Super Mario World 2: Yoshi’s Island is my favourite game of all time. It represented the pinnacle of platform gaming: awesome soundtrack, charming personality, a distinct art style, and, most importantly, it featured some of the most inspired and creative level design I have ever seen in a video game. Since then, each game in the Yoshi series has, for the most part, followed this formula, focusing on the novel gameplay opportunities created by Yoshi’s egg-targeting system and making sure Baby Mario is safe in Yoshi’s saddle. While Woolly World ditches this last aspect, it makes a conscious effort at upholding those qualities that makes the Yoshi series special, and that will be the context of this review: how does Woolly World measure up as a platformer?
First of all, I played through the entirety of Woolly World in co-op. I am what you might call a social gamer. Growing up with two siblings, and frequently visiting cousins who had Mario Kart and Street Fighter, has made me appreciate games that offer same-couch multiplayer. Yes, Playstation 4 and Xbox One has better graphics and bigger titles, but they’ll never create that feeling you get from sitting down with friends and family over a game of Goldeneye 64, Smash Bros. Melee, or Mario Party 3. That is why co-op is somewhat of a selling point for me, and admittedly that also holds the game to a higher standard; designing a game for one player is different from designing a game for more than one.
With that out of the way, I can safely say Woolly World is an excellent co-op game. Unlike the New Super Mario Bros. (U) games, co-op here is in no way restrictive or frustrating. Part of it may be that players are willing to go a bit slower in this game, because there are way more collectibles to be keeping an eye out for, and because the level design here is less straightforward than in traditional Mario titles, requiring patience, precision, and oftentimes teamwork. This is actually something I’m only realizing in retrospect; often we had to stop and think about how to navigate the environment, get that extra yarn/flower, or get around the baddie. Most importantly, however, is the fact that we both had fun while playing it, and this is chiefly due to the level design.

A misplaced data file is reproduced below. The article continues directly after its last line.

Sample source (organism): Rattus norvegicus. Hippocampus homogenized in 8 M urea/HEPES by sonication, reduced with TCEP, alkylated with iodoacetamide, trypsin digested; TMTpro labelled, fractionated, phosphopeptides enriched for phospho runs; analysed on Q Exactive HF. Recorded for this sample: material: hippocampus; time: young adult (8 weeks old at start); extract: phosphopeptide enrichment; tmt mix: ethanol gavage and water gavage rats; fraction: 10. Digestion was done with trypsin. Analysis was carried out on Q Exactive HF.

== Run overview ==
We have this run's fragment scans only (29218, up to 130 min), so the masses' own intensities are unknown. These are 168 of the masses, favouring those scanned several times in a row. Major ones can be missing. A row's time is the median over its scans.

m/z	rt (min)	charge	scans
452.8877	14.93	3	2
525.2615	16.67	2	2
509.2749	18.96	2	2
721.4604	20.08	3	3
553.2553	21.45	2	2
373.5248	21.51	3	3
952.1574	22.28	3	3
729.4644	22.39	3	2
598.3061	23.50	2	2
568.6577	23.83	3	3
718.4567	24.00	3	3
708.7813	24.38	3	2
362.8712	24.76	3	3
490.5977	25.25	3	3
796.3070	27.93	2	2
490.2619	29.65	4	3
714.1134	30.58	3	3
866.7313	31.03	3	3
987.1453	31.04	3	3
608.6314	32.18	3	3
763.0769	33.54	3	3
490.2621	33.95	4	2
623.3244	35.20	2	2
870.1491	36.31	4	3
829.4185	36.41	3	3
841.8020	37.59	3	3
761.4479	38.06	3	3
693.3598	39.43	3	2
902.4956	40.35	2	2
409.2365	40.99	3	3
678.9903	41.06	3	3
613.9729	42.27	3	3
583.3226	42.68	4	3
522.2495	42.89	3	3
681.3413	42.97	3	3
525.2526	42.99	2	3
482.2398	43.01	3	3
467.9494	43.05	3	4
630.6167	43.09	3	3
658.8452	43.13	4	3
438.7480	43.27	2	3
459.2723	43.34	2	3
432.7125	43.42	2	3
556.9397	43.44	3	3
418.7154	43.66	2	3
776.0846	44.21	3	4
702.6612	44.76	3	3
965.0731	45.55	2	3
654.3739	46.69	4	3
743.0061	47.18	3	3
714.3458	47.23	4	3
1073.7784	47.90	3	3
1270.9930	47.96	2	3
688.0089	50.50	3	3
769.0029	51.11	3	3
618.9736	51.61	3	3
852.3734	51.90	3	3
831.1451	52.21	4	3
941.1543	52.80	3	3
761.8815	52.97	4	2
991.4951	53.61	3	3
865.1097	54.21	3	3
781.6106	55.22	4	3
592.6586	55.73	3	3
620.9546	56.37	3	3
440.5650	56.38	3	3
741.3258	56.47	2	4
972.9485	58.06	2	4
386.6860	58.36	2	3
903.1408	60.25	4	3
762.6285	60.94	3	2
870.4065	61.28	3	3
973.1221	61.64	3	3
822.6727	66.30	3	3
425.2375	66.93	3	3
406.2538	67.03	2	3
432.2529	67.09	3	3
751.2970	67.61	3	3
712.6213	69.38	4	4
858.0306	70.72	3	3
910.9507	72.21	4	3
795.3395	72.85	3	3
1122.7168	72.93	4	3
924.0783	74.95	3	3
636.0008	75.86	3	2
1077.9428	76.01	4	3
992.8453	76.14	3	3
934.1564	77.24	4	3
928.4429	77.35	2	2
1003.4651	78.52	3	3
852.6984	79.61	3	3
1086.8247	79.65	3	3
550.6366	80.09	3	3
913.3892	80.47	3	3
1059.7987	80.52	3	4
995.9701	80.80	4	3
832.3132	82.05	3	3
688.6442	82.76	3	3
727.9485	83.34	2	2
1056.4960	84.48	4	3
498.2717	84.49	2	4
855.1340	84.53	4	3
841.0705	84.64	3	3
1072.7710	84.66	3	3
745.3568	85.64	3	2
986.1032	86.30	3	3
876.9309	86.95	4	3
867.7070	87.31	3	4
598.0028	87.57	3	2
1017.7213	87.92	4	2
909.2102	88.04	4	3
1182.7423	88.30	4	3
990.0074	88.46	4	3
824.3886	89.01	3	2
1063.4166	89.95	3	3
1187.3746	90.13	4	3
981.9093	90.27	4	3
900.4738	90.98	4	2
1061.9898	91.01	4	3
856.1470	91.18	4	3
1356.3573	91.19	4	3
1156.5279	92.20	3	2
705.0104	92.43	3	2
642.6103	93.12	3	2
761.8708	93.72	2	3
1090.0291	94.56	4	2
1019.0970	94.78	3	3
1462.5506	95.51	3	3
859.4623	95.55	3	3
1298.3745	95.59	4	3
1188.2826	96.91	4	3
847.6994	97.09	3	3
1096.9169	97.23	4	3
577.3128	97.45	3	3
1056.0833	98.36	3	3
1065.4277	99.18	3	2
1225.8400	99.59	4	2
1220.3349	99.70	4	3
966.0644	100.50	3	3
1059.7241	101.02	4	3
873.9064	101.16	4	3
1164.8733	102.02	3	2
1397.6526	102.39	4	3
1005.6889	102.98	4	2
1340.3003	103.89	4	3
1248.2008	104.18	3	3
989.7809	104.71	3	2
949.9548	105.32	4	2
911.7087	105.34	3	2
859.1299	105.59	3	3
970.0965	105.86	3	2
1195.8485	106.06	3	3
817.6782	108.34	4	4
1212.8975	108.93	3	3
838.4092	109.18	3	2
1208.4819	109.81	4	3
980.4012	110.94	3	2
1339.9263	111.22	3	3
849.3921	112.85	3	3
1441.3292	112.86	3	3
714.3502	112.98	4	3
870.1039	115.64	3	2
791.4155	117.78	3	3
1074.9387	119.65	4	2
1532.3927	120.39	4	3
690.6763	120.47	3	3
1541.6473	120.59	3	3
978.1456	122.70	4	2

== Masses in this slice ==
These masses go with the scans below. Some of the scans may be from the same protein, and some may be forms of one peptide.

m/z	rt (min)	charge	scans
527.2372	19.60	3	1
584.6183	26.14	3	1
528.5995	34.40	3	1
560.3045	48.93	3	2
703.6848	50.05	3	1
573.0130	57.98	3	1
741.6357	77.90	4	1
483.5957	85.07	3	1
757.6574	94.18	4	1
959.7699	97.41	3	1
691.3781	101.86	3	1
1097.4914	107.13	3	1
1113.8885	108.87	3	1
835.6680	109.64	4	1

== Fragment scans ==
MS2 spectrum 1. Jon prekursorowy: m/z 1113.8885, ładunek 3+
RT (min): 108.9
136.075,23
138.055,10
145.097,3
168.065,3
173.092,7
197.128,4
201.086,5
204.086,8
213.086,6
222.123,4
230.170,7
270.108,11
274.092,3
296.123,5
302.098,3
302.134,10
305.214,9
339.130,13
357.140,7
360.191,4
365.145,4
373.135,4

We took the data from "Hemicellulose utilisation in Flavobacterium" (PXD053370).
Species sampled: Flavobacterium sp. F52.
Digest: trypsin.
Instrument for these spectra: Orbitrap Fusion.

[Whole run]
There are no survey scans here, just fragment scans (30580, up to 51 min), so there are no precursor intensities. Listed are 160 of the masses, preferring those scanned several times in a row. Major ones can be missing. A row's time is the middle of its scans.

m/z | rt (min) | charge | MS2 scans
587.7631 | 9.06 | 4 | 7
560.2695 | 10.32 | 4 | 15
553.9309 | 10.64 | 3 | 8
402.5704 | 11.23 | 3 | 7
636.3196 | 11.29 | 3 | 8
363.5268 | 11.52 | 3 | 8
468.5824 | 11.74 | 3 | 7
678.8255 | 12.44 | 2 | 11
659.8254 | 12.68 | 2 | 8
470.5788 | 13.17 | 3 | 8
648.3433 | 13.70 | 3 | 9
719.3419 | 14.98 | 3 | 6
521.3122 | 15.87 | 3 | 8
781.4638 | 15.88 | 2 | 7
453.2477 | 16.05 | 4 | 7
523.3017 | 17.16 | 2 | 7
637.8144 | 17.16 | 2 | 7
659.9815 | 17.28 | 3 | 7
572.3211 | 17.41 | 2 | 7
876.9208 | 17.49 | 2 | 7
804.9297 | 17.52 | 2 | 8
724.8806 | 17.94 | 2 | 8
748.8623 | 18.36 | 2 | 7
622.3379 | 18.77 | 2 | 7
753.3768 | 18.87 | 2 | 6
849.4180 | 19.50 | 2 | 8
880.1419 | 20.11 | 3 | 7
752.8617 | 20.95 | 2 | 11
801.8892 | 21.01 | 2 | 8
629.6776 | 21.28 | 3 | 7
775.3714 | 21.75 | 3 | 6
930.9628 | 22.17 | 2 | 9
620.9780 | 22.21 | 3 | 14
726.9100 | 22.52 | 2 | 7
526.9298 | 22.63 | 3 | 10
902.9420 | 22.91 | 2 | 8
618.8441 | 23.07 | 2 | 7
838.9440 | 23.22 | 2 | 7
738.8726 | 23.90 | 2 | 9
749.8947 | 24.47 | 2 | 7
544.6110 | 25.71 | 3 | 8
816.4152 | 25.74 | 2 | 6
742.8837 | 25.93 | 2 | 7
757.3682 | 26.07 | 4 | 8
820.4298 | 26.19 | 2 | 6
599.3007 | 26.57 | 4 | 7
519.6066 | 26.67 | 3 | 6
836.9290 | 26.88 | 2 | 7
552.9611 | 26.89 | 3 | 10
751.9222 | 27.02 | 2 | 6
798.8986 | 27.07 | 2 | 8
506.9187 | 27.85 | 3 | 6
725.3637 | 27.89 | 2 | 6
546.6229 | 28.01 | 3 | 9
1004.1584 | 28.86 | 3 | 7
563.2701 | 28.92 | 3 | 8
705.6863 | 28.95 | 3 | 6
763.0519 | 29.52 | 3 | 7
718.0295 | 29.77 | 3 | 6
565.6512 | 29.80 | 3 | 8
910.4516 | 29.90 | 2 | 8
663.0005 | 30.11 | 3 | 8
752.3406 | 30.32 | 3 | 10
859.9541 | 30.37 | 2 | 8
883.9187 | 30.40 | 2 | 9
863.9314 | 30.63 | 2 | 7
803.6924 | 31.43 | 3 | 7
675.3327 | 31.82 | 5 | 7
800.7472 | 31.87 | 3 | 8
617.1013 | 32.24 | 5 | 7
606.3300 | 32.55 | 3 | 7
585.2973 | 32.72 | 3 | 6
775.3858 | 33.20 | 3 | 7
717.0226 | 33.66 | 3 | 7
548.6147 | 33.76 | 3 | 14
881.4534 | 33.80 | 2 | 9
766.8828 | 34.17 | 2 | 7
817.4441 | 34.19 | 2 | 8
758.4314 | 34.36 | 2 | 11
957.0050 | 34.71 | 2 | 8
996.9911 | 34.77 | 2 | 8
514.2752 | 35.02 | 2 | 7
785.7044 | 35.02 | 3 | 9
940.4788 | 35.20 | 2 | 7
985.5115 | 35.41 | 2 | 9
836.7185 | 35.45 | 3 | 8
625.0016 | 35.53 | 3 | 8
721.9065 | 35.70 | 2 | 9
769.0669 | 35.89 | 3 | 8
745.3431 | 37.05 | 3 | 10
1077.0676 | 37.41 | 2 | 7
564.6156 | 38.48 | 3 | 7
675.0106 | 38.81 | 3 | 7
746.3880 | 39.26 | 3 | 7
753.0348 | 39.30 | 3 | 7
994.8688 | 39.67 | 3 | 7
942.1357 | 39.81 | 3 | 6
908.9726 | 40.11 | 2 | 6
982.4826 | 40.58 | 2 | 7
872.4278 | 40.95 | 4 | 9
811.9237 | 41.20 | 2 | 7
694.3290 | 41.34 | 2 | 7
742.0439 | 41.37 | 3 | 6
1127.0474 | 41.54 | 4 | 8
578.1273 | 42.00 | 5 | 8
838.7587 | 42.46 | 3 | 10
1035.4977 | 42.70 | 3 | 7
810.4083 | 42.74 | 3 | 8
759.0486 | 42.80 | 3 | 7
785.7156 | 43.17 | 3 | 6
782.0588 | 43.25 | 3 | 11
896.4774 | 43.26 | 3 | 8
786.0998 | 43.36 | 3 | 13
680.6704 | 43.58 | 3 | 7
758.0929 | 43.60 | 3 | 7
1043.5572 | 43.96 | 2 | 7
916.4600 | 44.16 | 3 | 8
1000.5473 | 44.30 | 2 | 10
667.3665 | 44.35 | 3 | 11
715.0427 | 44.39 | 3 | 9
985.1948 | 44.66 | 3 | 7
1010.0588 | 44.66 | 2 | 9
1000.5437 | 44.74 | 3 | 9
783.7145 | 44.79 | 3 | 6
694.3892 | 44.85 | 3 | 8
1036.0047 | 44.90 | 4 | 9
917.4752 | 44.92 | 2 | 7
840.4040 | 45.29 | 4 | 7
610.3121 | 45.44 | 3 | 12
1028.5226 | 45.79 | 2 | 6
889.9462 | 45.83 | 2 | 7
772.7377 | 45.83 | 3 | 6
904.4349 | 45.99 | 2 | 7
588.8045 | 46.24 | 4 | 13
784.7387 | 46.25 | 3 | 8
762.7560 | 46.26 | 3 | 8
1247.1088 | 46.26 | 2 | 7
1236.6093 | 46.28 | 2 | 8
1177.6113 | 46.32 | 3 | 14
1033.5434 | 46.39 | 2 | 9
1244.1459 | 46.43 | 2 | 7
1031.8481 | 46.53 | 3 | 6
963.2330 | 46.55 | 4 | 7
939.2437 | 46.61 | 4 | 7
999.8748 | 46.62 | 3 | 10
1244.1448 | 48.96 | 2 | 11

In a perfect example of complementary game design, the art style of Woolly World is what allows for its creative stages. While eggs have always fulfilled the same function (shooting winged clouds, defeating enemies), here the eggs are balls of yarn, and you literally get to knit a level together as you proceed. Since the entire world is made of yarn and felt, the level design becomes subtle, and consequently makes the game more immersive. This is most evident in the boss battles, where the method of defeating the boss is often unique and challenging.
There is a caveat, however, to this praise. Outside of the special levels, Woolly World is not a very challenging game. For Mario veterans, 99% of the levels are a cakewalk, even when playing solo and abstaining from badges (this game’s power-ups). Yes, the difficulty goes up a bit when you’re trying to find all the collectibles, but it’s more annoying than it is challenging. Fortunately there aren’t a whole lot of instances where the flower/yarn is hidden in so obscure a spot as to be called unfair, but secrets in games have become this thing where if it isn’t obvious then let’s just look it up on YouTube, so this isn’t really Woolly World‘s fault.
Honestly speaking though, the lack of difficulty didn’t really bother me. The gameplay and level design was solid enough for me to enjoy it regardless, and this may have been because I was playing co-op, but the game was fun as is. (Warning: the special levels are a different beast altogether. It’s like the developers were saving all their angst and rage for the hidden levels. Life ain’t all rainbows and sunshine, after all.)
Yoshi’s Woolly World is a slightly above-average gaming experience. You’re getting a solid platformer with thoughtful level design and a charming presentation. Not a bad way to unwind and distract yourself for about 7-10 hours, but definitely do not go in expecting a challenge. While Yoshi’s Island DS was a bit too hard, and Yoshi’s New Island was a bit too easy, Woolly World seems to get it just right, putting casual fun as its top priority.
This has been a gamobo review.